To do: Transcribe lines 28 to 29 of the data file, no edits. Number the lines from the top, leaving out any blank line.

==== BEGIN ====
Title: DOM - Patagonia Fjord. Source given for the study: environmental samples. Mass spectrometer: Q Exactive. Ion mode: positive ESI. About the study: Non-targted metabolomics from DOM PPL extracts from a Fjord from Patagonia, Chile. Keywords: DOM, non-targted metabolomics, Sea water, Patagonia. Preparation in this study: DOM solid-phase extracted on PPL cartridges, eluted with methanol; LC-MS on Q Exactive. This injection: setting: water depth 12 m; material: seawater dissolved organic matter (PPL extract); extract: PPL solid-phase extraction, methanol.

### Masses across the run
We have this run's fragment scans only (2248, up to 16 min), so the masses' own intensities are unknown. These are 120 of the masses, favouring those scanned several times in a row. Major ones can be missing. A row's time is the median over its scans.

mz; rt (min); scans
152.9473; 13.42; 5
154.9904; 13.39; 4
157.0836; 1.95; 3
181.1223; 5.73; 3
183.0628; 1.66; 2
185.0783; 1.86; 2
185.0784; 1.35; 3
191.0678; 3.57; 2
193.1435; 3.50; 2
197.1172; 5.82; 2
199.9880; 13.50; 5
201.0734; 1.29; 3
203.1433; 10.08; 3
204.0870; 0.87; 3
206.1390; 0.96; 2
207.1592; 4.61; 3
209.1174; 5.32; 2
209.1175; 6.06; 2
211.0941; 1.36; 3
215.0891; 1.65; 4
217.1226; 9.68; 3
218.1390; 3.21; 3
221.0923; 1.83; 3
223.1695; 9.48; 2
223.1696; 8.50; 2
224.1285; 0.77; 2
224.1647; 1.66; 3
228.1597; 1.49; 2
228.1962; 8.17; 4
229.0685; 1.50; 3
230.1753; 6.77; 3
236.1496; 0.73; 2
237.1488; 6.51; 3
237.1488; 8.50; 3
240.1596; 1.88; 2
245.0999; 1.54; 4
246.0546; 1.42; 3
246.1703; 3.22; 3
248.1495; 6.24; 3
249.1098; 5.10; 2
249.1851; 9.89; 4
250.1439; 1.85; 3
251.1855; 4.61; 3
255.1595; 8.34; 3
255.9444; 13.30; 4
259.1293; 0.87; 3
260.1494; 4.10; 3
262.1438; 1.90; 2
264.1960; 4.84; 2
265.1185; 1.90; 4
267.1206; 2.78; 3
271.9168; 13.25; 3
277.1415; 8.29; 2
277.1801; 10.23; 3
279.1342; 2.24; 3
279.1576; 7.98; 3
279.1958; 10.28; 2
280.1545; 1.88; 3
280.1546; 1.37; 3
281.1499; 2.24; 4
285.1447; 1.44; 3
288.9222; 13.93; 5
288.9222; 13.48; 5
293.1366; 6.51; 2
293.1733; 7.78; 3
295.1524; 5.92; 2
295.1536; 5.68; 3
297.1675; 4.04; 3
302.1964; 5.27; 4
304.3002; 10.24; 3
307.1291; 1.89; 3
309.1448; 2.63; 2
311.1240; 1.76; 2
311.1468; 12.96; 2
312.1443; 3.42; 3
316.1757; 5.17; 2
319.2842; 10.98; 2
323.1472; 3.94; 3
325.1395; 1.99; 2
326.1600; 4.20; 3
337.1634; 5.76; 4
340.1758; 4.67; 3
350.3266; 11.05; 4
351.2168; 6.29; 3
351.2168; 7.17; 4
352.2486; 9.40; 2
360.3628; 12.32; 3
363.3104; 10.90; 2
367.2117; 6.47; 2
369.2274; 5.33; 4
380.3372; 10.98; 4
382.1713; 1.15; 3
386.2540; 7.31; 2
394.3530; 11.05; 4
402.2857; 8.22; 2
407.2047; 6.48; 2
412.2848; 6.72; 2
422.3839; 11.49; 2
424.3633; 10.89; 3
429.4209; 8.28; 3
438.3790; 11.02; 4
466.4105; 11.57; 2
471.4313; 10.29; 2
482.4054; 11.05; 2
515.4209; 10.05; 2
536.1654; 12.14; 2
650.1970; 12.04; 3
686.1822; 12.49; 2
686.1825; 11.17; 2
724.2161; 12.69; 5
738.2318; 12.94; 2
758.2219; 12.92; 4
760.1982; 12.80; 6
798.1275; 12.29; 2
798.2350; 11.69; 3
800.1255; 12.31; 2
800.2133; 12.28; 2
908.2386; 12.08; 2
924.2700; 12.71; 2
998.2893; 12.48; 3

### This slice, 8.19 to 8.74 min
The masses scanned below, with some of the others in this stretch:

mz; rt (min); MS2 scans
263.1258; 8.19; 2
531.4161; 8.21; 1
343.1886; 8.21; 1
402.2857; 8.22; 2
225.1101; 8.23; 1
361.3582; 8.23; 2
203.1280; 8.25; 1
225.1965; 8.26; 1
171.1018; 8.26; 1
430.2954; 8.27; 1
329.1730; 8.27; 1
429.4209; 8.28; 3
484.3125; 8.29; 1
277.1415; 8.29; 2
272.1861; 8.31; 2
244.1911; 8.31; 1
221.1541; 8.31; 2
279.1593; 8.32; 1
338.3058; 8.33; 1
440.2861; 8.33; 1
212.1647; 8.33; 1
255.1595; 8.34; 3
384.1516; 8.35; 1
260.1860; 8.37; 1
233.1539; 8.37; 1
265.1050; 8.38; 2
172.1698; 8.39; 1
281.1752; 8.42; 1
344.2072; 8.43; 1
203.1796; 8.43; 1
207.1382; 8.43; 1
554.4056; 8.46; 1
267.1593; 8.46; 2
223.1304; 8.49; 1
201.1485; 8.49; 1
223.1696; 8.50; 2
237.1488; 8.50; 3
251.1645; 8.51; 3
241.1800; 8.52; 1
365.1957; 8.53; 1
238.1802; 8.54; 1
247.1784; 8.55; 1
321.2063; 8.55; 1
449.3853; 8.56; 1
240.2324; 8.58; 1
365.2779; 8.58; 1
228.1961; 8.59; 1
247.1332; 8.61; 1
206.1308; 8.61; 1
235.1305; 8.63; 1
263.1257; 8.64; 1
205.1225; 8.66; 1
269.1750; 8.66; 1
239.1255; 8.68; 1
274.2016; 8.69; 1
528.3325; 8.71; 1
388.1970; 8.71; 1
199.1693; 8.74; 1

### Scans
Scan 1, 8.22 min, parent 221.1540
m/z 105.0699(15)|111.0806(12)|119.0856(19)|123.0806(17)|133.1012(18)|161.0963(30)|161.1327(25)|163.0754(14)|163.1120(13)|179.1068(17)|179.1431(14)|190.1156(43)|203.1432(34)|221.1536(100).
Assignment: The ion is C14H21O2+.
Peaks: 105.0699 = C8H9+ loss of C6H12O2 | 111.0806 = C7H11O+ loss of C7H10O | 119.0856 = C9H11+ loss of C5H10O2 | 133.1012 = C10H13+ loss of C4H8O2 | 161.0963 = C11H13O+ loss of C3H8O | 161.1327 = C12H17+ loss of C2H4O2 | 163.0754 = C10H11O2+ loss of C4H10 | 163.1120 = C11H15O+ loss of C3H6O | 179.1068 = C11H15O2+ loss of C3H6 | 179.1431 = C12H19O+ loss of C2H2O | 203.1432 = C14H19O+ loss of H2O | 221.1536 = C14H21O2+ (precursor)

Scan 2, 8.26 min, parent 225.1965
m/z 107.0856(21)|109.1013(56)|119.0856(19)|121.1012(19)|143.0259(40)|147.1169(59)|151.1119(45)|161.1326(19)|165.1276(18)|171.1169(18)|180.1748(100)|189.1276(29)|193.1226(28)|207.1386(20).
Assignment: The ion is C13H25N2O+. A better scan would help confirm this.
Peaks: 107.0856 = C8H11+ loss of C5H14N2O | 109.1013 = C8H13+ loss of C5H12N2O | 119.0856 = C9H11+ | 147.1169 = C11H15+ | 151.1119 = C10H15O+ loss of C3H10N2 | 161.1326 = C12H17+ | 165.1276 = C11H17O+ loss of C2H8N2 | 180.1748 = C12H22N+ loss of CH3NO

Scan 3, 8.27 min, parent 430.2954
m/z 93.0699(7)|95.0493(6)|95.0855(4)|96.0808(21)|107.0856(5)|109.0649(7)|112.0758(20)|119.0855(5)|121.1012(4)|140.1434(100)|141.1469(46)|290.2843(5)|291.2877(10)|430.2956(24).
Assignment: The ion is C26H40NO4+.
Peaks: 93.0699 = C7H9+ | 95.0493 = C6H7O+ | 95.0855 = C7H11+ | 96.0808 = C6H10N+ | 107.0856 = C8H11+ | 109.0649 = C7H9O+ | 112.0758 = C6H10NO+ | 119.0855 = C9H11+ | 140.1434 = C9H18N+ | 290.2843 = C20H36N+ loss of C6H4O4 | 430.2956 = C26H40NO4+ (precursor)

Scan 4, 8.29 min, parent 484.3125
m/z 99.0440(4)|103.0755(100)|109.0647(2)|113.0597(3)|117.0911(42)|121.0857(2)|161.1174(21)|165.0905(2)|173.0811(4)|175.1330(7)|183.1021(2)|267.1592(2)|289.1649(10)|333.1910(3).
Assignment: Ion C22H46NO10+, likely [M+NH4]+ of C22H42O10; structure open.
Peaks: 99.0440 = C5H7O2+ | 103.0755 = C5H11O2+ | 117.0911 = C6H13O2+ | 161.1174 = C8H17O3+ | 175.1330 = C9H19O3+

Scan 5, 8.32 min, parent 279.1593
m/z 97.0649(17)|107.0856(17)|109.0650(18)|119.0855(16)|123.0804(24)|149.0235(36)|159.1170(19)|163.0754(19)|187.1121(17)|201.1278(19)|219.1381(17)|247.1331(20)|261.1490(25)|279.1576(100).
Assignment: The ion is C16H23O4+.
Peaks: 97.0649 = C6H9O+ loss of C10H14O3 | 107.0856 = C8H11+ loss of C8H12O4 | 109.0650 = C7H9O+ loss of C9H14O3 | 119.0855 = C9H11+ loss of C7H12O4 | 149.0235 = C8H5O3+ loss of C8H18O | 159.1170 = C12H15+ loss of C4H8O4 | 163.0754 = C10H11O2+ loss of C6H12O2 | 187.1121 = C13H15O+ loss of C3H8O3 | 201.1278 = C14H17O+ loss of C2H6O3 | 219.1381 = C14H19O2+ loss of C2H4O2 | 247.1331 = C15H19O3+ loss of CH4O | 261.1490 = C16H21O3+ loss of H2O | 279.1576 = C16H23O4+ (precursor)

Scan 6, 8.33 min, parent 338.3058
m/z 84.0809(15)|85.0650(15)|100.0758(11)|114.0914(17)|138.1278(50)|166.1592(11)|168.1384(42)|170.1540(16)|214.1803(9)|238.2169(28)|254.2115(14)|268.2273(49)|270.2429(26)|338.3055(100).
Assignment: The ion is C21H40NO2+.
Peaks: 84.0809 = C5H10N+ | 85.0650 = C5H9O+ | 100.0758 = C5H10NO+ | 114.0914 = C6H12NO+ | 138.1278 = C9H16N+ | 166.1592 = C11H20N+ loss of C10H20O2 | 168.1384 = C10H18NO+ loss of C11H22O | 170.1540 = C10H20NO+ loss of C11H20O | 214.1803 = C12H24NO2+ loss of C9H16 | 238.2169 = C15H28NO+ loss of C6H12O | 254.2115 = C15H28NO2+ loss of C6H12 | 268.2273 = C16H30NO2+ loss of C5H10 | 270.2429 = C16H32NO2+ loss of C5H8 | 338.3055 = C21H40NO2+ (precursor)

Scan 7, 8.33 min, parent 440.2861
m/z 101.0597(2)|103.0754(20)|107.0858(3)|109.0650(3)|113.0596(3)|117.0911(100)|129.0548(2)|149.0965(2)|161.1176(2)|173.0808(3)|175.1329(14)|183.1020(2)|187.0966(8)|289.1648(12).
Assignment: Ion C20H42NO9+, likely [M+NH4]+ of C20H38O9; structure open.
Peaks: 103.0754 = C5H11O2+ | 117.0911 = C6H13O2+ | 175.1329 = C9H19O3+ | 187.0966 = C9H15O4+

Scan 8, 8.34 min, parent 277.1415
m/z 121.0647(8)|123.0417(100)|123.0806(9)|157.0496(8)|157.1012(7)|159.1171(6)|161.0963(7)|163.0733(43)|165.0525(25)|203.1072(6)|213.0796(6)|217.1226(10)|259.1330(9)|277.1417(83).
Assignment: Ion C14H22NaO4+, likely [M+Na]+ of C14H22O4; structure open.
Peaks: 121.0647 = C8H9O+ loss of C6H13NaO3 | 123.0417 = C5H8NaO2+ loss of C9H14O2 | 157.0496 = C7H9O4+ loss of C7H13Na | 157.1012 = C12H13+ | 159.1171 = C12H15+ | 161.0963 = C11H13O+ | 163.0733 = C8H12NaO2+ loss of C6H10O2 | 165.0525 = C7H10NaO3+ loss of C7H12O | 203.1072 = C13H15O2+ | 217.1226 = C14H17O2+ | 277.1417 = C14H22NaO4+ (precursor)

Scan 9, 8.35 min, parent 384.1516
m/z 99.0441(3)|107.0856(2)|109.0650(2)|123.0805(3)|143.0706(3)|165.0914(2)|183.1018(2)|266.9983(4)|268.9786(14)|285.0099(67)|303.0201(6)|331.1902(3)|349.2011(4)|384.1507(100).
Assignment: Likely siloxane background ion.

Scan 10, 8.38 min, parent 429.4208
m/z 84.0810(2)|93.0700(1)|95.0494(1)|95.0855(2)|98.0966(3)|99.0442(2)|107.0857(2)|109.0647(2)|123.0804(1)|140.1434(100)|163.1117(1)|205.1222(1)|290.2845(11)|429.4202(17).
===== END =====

223.1695; 9.48; 2
223.1696; 8.50; 2